Jun 27, 2006

Hijab and Human Rights

The story for English speakers: two Muslim girls in the Bulgarian town of Smolian were denied permission to go to school wearing their headscarves. The argument used was that it was a secular school and if they want to show their religious affinity, they should go to a religious school. The girls wore the prescribed school uniform, so they were not in violation of school rules.

The news in detail.

This is a blatant infringement on human rights, especially the right to religious expression. Islam requires women to wear special clothing, and the headscarf is something they hold important. I may not agree with their religion, but I would die for their right to profess it. Rings a bell, MAS-members?

Another Wikipedia entry for the knowledge-hungry.

Edit: Nothing new under the sun.

In conclusion, something in character:

NATO - Be Umide
without hope (or agenda)

3 comments:

ikew said...

Всъщност, щом изобщо ходят на училище, значи така или иначе са в конфликт с исляма, така че whatever.

frostie said...

I am fed up with provocations today... But these are the inevitable side effects of freedom. Anyway, I, surprising though it may seem, do agree with you in terms of concepts. I agree with you also on basis of a purely practical and a kind of assimilation-oriented consideration - making these people these people go to religious schools leads inevitably to capsulation inside their communities and reproduction of a (potentially) extremist model.

There is however a formal objection. If you are supposed to wear uniform at school are you free to add anything to it? Is it OK if I do wear a uniform but also a funny hat, a cross turned upside down, a nechlace of big yellow glittering stones, a badge with the picture of my favorite singer, a badge of the party I am going to vote for the first time or - a head cloth?

Thus we are going to bring out the visibility and not the religious affiliation itself as the leading principle in these cases, which would be contradiction in terms with the concept of basic freedoms.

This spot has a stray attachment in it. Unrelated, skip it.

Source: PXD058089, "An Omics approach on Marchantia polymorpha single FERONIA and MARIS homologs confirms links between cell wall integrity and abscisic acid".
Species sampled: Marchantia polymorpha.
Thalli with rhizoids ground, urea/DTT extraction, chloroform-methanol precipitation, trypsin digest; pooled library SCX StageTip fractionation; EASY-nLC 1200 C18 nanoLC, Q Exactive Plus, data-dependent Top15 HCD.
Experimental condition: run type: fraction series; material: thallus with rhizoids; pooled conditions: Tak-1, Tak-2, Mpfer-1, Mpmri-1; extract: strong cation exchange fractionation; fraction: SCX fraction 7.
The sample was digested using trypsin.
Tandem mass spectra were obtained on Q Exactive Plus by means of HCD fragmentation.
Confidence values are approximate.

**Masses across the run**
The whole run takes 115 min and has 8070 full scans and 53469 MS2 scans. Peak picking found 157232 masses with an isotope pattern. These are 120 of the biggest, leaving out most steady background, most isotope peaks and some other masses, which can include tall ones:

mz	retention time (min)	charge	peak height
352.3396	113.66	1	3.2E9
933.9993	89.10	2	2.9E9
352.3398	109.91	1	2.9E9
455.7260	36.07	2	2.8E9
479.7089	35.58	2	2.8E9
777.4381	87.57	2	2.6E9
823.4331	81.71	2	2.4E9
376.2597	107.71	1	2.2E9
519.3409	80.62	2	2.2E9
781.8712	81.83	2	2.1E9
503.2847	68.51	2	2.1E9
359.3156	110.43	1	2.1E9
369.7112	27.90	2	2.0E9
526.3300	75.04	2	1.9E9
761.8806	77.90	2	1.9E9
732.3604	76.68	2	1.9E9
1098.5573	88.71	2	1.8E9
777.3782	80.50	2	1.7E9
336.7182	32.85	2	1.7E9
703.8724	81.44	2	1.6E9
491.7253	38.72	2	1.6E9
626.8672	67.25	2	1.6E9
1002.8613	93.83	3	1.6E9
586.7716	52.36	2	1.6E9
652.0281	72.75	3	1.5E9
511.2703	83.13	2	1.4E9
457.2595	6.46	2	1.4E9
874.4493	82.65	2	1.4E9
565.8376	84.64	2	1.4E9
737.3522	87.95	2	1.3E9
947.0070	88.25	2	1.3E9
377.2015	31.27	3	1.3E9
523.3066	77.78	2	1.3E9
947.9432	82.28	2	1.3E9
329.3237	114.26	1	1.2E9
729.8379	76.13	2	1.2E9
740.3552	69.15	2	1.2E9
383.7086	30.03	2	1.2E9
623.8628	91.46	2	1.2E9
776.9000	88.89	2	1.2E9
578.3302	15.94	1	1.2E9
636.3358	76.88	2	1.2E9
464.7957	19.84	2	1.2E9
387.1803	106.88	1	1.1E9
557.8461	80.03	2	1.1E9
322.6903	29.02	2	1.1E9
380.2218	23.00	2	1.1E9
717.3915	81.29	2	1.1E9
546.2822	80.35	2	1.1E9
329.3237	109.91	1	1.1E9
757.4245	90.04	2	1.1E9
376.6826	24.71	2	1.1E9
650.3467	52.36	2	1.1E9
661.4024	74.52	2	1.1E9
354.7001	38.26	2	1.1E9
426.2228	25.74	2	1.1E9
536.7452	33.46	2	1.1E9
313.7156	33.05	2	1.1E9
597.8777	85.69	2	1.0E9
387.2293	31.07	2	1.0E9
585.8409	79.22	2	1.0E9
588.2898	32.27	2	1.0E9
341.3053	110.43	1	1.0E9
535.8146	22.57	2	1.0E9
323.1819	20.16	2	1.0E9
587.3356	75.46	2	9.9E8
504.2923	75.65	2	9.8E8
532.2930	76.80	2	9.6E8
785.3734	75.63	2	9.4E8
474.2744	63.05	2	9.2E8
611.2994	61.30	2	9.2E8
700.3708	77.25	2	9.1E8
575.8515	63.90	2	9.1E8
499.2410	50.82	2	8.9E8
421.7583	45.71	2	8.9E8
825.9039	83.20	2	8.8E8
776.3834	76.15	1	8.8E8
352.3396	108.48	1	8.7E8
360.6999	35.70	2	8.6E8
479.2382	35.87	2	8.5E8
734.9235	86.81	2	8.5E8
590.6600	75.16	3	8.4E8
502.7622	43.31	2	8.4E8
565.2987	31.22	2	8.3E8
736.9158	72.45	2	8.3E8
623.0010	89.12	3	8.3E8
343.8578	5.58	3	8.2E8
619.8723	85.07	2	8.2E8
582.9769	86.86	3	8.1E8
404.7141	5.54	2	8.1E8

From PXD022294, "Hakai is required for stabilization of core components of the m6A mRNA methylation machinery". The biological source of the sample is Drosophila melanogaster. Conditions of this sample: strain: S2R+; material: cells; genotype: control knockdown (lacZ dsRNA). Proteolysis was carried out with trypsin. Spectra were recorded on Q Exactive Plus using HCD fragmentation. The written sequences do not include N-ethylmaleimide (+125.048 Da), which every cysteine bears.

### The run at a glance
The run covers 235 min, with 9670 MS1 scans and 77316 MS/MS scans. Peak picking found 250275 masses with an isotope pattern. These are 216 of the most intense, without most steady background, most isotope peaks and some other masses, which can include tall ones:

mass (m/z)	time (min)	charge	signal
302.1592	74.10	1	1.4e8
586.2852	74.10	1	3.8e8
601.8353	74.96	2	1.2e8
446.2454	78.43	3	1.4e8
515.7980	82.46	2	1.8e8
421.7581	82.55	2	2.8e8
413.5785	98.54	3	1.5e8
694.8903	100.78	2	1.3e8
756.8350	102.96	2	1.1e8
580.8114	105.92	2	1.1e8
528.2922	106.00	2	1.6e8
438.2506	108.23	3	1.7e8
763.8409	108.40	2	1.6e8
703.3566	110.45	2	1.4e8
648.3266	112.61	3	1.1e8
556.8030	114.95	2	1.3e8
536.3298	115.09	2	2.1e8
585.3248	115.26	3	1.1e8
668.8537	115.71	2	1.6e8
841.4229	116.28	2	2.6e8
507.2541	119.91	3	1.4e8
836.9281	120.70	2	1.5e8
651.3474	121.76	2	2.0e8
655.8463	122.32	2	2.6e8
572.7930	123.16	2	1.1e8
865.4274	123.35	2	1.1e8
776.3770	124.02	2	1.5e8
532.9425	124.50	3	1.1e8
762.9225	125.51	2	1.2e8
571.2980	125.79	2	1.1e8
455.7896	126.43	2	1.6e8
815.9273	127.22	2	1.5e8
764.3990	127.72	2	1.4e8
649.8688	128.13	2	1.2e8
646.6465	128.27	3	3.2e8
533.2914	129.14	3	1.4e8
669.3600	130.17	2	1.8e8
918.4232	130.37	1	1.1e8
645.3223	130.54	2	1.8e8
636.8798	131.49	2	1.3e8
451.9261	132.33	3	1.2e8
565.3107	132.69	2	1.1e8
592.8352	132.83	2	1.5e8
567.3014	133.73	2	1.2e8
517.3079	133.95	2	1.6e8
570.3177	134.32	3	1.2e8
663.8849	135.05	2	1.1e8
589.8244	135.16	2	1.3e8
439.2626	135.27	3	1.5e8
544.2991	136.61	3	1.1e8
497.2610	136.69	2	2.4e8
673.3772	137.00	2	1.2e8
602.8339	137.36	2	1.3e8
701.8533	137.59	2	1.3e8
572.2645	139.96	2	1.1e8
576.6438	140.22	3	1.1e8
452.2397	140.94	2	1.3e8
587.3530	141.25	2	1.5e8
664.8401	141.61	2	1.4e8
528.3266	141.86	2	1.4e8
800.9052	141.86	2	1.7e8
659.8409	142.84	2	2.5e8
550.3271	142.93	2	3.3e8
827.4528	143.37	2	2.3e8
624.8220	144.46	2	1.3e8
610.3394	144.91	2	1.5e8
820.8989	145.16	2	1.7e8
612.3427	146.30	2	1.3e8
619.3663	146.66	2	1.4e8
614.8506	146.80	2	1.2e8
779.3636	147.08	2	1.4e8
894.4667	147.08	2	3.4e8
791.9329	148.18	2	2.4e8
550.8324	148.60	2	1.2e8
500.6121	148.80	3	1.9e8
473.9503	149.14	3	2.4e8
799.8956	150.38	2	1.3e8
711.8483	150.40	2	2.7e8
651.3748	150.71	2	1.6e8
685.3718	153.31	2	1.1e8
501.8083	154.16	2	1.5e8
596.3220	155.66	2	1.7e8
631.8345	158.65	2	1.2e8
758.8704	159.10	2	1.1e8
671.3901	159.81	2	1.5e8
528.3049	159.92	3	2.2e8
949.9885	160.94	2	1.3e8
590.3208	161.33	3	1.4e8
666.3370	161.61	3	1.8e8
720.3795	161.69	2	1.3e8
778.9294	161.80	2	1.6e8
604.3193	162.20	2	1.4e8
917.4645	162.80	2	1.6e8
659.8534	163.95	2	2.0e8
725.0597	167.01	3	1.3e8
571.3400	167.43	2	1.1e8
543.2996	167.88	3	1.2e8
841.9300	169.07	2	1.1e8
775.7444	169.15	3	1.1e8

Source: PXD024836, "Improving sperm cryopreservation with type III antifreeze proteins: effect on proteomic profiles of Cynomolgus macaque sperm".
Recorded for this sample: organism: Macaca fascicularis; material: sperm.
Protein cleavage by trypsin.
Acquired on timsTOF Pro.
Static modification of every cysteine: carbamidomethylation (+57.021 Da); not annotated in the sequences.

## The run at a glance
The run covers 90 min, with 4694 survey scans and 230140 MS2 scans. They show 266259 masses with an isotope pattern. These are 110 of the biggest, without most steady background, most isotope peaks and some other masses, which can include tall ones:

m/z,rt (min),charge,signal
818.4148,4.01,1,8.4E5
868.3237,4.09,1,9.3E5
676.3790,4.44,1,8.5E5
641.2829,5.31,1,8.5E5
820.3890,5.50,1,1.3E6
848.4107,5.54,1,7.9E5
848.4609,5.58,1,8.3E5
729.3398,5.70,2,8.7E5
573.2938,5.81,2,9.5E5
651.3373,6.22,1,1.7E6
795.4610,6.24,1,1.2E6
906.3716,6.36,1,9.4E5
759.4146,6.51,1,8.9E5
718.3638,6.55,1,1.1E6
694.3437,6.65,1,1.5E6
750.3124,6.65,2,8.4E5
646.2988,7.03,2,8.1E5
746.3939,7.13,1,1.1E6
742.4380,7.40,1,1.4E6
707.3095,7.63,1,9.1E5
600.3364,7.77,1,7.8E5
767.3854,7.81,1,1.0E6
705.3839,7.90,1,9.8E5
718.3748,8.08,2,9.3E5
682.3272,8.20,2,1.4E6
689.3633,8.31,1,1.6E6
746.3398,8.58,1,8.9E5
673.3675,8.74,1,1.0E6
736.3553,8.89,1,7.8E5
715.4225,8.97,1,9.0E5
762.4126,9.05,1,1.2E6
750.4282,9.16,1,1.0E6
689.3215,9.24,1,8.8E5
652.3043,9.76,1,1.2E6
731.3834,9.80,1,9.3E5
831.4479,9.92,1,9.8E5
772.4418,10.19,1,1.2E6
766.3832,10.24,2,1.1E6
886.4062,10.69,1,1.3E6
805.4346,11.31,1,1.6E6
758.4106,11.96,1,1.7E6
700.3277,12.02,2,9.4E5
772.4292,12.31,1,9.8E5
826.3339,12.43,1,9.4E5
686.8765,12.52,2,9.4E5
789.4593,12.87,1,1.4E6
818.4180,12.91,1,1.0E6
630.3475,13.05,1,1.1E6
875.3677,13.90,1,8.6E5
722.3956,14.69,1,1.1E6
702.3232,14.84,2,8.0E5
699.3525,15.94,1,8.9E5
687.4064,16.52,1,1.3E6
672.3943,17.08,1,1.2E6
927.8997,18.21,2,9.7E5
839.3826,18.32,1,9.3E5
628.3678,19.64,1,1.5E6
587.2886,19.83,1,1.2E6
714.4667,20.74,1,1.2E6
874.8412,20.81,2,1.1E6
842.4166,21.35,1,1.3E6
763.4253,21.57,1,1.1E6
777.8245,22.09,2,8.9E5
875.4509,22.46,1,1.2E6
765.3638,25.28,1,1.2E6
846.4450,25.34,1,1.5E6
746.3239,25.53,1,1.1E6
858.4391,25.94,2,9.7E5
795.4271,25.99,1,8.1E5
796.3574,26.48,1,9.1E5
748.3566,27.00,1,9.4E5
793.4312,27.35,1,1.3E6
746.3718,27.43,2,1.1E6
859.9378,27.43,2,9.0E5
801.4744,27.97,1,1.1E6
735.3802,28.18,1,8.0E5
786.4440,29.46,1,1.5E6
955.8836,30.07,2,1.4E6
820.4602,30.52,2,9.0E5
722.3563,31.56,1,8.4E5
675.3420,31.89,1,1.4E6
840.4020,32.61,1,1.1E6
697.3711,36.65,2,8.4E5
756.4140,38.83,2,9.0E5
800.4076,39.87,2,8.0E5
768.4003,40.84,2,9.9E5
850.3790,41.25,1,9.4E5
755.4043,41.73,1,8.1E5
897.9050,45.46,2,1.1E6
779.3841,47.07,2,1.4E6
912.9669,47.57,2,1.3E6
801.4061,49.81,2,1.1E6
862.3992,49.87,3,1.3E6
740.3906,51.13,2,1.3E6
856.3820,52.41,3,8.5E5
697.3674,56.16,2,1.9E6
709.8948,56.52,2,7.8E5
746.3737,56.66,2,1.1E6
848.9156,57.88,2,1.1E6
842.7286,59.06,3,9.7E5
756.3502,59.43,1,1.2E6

At the same time we do have and have accepted certain restrictions on basic freedoms in institutions like the military, the police and other forces, but also schools, colleges, etc.

I have not a ready answer to this. The only light I see at the moment, though, is related to increasing the level of independence of schools from the state and making them more dependent on municipal institutions and community organizations directly interested and involved - such as the parental committess (whatever it is called in English, that is настоятелства).

alvin said...

Абсолютно съм съгласен с хората, които твърдят, че да носиш униформа под 5 квадрата черен чаршаф, не е никакво носене на униформа.
Всички деца са ДЛЪЖНИ да спазват правилата, а двете каки - не. Е, защо? А, да - защото местна религиозна организация подаде жалба.

Супер толерантен съм, защото живея в тоя край и знам, че религиозно противопоставяне между хората няма. Просто на никой не му пречи пред кой се кланя другия; родопчани са свикнали с историята си.
Обаче да дъниш звука на джамиите до дупка, да плащаш за носене на фереджета и да се оплакваш от училища, където хора се опитват да си вършат работата - е тва е наглост.
Министъра го каза добре - ако аз вярвам в някой индиански бог и нося пера на главата си, а пък дори и седейки на последния чин (за да не пречиш с перата на тоя зад теб да гледа), спазвам ли унформата? спазвам мъ асс.

Един джентълмен от ДПС пък заяви по случая, че в турските у-ща (и/или университети) подобни религиозни символи са забранени, защото там имало опасност за светския характер на държавата. У нас, видите ли, няма опасност, затова нека всички фенове се пуснат с фереджета.

Гнусна история, ако щете ми вервайте.